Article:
Brad Elliott: He lives Wesley’s words

Tom KingOur Town Heroes

It is a question with an answer that can reveal a great deal about someone: “Why do you do what you do?” A first-responder firefighter is not exactly an easy gig. In this case it is a question asked of a 16-year veteran of the Knoxville Fire Department (KFD), Capt. Brad Anthony Elliott, a community servant, a leader, a man of many skills and his faith.

“I guess my answer to why I do this is that I’ve always lived by this quote from John Wesley – ‘Do all the good you can, by all the means you can, in all the ways you can, in all the places you can, at all the times you can, to all the people you can, for as long as you can,’” Elliott said.

Wesley, of course, is the founder of the modern-day United Methodist church, an English cleric, theologian, evangelist and Anglican priest who came to the English colony of Georgia to spread the word of God.

KFD Capt. Brad Elliott working high on The Sunsphere to display the American flag for July 4th

As a lifelong Methodist, Elliott was reared in Jonesboro, Arkansas, before his family moved to Memphis when he was in the second grade. There his family joined the Emmanuel United Methodist Church. Today, the Elliott family of four are members of the Church Street United Methodist Church.

Elliott, 45, is the captain on Squad 20 at the West Hills Fire Station 20. He’s been there for about a year following a year at the KFD Training Center helping educate and break in the 2022 recruit class. And in March 2022 he was promoted to captain.

He has worked at six other firehalls in his career – drove Rescue 1 at the Downtown Headquarters station, Station 4 in East Knoxville on Olive Street, Station 13 in South Knoxville, Station 7 in Lonsdale, Station 15 in Fountain City and Station 5 in Mechanicsville.

Following his 1998 graduation from Houston High in Memphis, he came to Knoxville to attend the University of Tennessee. He had considered being a veterinarian and working with dairy cattle. In 2003 he graduated with a bachelor’s degree in animal science.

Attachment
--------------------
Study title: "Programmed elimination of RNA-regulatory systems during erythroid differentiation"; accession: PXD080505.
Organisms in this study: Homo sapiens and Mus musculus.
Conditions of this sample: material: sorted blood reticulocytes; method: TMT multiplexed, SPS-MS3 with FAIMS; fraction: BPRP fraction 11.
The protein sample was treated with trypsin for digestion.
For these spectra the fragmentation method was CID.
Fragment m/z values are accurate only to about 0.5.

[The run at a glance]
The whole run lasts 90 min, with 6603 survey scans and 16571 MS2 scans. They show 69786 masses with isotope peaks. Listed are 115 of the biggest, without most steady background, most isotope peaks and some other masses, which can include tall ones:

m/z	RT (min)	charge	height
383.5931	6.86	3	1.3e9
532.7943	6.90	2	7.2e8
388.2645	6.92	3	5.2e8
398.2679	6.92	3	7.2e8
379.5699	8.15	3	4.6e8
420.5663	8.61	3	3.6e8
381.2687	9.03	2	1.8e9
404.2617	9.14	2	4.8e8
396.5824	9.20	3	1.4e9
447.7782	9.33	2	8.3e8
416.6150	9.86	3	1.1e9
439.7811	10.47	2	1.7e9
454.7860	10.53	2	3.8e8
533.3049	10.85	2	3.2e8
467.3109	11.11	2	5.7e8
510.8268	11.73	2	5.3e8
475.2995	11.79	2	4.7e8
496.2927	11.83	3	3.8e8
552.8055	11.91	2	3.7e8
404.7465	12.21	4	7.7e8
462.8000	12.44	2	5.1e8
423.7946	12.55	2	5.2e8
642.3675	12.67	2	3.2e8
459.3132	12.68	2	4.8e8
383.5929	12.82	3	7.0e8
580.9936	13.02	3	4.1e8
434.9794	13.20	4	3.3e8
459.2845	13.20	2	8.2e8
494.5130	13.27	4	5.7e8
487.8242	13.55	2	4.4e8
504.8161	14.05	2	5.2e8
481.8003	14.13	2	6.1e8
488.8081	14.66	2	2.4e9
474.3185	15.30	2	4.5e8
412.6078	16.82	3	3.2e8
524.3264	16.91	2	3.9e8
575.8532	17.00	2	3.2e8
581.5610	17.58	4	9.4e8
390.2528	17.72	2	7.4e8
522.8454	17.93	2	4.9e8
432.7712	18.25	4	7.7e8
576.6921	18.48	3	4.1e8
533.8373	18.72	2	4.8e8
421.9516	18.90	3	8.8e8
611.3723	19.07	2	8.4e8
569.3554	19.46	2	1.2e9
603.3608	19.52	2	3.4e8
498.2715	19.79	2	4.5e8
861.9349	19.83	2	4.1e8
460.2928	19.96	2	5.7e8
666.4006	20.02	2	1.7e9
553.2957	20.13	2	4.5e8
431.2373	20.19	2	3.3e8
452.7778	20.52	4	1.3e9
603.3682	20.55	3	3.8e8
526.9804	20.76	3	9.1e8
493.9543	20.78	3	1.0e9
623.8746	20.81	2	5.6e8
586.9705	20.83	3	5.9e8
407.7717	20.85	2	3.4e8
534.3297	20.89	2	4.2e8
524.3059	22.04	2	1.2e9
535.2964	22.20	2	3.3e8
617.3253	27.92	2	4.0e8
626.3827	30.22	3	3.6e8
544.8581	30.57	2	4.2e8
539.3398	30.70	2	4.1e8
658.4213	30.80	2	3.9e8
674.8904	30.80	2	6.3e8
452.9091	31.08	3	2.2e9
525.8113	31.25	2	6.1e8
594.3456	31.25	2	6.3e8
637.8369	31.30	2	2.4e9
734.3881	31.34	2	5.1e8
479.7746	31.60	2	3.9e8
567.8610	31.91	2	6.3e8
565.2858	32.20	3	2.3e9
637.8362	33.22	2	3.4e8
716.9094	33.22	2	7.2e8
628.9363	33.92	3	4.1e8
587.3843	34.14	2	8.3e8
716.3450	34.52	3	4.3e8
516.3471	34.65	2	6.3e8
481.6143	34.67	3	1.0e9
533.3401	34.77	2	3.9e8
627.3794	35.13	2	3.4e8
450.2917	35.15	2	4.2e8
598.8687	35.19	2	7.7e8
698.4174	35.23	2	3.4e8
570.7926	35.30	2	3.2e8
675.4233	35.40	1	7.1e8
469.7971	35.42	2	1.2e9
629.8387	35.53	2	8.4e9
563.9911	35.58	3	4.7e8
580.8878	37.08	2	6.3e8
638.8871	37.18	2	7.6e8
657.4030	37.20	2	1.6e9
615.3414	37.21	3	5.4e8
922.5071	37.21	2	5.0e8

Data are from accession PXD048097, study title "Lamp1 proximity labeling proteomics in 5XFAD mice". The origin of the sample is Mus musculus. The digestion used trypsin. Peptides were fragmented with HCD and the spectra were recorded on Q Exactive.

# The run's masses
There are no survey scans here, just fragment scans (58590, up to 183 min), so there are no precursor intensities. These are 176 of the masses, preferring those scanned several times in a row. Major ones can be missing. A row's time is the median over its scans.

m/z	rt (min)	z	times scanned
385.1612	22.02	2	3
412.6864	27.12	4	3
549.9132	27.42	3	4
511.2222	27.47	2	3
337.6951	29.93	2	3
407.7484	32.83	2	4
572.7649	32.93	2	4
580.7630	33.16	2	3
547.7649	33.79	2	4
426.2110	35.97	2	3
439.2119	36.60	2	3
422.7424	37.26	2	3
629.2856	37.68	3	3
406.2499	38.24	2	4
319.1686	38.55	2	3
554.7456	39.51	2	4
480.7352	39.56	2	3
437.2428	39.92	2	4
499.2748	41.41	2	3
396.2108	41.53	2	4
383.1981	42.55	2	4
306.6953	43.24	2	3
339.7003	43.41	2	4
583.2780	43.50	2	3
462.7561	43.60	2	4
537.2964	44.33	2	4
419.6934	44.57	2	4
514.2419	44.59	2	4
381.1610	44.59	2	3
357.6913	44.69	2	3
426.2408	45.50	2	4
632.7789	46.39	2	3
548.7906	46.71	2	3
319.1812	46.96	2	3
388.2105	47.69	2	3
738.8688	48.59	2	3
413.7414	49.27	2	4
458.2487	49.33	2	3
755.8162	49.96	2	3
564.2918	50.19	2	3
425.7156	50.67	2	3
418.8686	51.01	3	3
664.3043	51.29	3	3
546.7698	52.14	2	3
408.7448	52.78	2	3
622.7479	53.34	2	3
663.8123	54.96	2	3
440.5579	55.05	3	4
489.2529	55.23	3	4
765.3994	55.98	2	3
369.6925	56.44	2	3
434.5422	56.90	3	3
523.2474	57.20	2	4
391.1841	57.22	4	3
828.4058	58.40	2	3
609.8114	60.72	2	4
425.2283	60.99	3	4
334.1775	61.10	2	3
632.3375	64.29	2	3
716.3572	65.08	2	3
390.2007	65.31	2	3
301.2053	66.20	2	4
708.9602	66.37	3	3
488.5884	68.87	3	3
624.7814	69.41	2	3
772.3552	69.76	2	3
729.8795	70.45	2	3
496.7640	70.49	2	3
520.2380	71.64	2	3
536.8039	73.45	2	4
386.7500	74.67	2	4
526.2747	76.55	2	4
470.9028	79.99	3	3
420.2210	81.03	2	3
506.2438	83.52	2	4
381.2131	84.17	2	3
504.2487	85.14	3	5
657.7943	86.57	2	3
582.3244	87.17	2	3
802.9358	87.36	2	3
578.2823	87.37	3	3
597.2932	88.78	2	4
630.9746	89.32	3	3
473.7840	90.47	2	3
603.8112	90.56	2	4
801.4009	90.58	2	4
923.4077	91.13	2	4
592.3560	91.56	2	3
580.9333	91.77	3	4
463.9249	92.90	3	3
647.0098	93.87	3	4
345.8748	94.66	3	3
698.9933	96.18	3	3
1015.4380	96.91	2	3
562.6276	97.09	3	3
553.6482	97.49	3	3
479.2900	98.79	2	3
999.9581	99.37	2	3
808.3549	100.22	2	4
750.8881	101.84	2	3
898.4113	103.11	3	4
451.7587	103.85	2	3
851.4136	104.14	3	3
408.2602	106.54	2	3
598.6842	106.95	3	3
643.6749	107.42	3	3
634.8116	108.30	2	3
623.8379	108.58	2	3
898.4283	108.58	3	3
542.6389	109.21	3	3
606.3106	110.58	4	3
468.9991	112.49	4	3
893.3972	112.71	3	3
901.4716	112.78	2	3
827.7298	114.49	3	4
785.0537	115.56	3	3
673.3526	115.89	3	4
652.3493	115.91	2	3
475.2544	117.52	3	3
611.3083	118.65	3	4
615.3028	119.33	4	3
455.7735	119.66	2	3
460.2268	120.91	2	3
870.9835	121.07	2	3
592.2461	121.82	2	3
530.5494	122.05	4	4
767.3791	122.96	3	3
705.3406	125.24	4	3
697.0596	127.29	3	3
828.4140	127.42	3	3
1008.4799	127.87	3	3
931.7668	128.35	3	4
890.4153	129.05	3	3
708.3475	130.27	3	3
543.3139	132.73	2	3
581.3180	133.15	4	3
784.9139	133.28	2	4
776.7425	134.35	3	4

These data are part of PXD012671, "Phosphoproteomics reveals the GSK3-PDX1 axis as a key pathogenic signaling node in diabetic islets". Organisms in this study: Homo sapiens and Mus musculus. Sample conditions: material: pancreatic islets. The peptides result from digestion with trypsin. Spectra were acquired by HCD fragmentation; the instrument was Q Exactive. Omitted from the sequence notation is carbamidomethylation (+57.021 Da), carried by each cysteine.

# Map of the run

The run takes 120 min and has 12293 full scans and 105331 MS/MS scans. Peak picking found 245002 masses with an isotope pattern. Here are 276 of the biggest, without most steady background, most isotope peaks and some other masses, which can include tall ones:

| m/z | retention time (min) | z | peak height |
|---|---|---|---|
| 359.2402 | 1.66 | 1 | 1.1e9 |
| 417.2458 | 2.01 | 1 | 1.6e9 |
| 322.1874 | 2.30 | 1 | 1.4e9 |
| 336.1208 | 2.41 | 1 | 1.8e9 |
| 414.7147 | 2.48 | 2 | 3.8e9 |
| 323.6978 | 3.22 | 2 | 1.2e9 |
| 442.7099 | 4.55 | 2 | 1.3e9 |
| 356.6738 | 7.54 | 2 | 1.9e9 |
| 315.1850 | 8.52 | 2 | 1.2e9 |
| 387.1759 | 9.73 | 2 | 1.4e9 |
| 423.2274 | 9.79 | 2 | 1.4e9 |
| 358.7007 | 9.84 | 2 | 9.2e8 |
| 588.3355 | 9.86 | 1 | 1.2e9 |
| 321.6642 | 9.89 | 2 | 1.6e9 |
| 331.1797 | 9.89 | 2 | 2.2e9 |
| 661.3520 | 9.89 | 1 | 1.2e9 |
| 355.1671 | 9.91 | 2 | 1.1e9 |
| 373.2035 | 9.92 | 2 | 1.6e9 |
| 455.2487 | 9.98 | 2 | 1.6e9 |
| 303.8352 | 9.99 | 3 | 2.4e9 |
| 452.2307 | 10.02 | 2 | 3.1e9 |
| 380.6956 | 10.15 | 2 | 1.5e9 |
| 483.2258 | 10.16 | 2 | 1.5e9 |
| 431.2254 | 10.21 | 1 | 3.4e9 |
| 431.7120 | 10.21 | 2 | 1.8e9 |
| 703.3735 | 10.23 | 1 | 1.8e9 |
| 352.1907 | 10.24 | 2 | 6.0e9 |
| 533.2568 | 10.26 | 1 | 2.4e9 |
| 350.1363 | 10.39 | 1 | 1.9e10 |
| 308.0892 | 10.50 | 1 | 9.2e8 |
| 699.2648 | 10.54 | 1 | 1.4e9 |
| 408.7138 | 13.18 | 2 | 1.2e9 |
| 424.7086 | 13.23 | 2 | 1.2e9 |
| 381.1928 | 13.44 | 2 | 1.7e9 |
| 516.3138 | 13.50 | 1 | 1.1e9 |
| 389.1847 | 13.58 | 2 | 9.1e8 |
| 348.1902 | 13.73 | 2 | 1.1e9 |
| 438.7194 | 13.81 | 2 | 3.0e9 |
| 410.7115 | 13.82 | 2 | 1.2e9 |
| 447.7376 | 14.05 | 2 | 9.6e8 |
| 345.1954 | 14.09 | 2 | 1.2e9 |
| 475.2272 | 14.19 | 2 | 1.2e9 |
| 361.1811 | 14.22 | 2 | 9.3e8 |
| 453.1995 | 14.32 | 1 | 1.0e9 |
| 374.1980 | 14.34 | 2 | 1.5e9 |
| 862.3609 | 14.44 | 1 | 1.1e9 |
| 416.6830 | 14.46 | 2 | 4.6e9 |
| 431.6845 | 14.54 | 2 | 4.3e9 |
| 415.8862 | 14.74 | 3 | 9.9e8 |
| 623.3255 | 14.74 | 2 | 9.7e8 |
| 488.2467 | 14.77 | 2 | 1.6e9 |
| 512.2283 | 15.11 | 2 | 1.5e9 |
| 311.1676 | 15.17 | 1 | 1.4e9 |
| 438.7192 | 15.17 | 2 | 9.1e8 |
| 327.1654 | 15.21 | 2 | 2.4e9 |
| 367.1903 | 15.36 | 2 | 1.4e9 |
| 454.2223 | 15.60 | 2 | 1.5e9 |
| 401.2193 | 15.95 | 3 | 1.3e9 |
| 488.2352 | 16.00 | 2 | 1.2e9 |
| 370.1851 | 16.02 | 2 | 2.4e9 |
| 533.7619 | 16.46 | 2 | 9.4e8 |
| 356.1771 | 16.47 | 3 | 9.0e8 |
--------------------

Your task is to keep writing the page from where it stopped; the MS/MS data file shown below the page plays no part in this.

During his freshman year in 1999, he met a young lady from Flow Wood, Mississippi, Sarah Clark. They were married three years later at Elliott’s church in Memphis. She also has a bachelor’s degree in animal science and a master’s from UT in experimental and comparative medicine. Today she is in her 10th year as a science teacher at the L&N STEM Academy.

After his UT graduation, Elliott began graduate school in animal microbiology. He didn’t finish but was part of a team awarded a patent for developing a new blood test for finding bacteria in humans and animals. UT owns the patent. After UT he worked for two years in the veterinary clinic at the Knoxville Zoo and then for a year at East Tennessee Clinical Research in Rockford, helping run studies for Pfizer and other drug companies. But he was restless for the things he loved, all the while with Wesley’s words resonating – “Do all the good you can…”

He linked the rush of firefighting with rock climbing, mountain biking and scuba diving. “I thought about the fire service, knew about it, the adrenalin rush, the thrill of it and the challenges and risks it presents,” he explained. “I like to push myself.” He applied and was hired and in 2007 graduated from KFD’s Fire Academy.

Elliott wanted more action, so to speak. In 2016 he began volunteering for the Knox County Rescue (KCR) and is on its water rescue and dive teams, rope team, cave rescue, confined spaces team and heavy rescue. His emergency certifications are most impressive – fire officer, extrication, swift water, rope rescue and rope access technician, confined space rescue, structural collapse and DART (Disaster Animal Response Team).

The dangers are many. Several close encounters with cars and trucks while working accidents on the interstates and places like Middlebrook Pike. He was inside a large multi-story home off Washington Pike battling flames and survived a ceiling coming down on top of him. “It crumpled me to the floor and I still have muscle spasms and disc issues in my neck and upper back,” he says.

“Fatalities, those stick with you and we all see our fair share of them,” the captain said. “We had a call in Fort Sanders for a man stuck in a ceiling vent trying to break into a deli. He got stuck and could not move for eight to 10 hours. He died right there. We could not get to him in time.”

The captain and wife Sarah have two kids – Claire is 14 and rides to school daily with her mom to the L&N Academy. Joey is 10 and he’s at Powell Elementary. They “divide and conquer” the cooking. “Everyone fixes a meal,” Elliott says. “We all do the planning.”

Their 11-acre spread in Powell has a lot of woods. Dad says they have egg-laying chickens and fresh eggs from their pet turkeys; plus, two dogs and a cat.

Elliott and his wife enjoy running, mountain biking and rock climbing. They’re both scuba divers and dive in several East Tennessee quarries and the Florida Keys. “In the quarries we stop at about 80 feet down, maybe a little more but not much more,” Elliot says.

One more question, Captain: “What’s the hardest part of the job for you?”

 After a pause, he answered: “Just the time away from my family, missing them all, missing some birthdays and holidays and family events with them.”

Interesting firefighter … doing all the good he can do, every day.

Tom King has been the editor of newspapers in Texas and California and also worked in Tennessee and Georgia. If you have someone you think we should consider featuring, please email him at the link with his name or text him at 865-659-3562.


Leave a Reply

Your email address will not be published. Required fields are marked *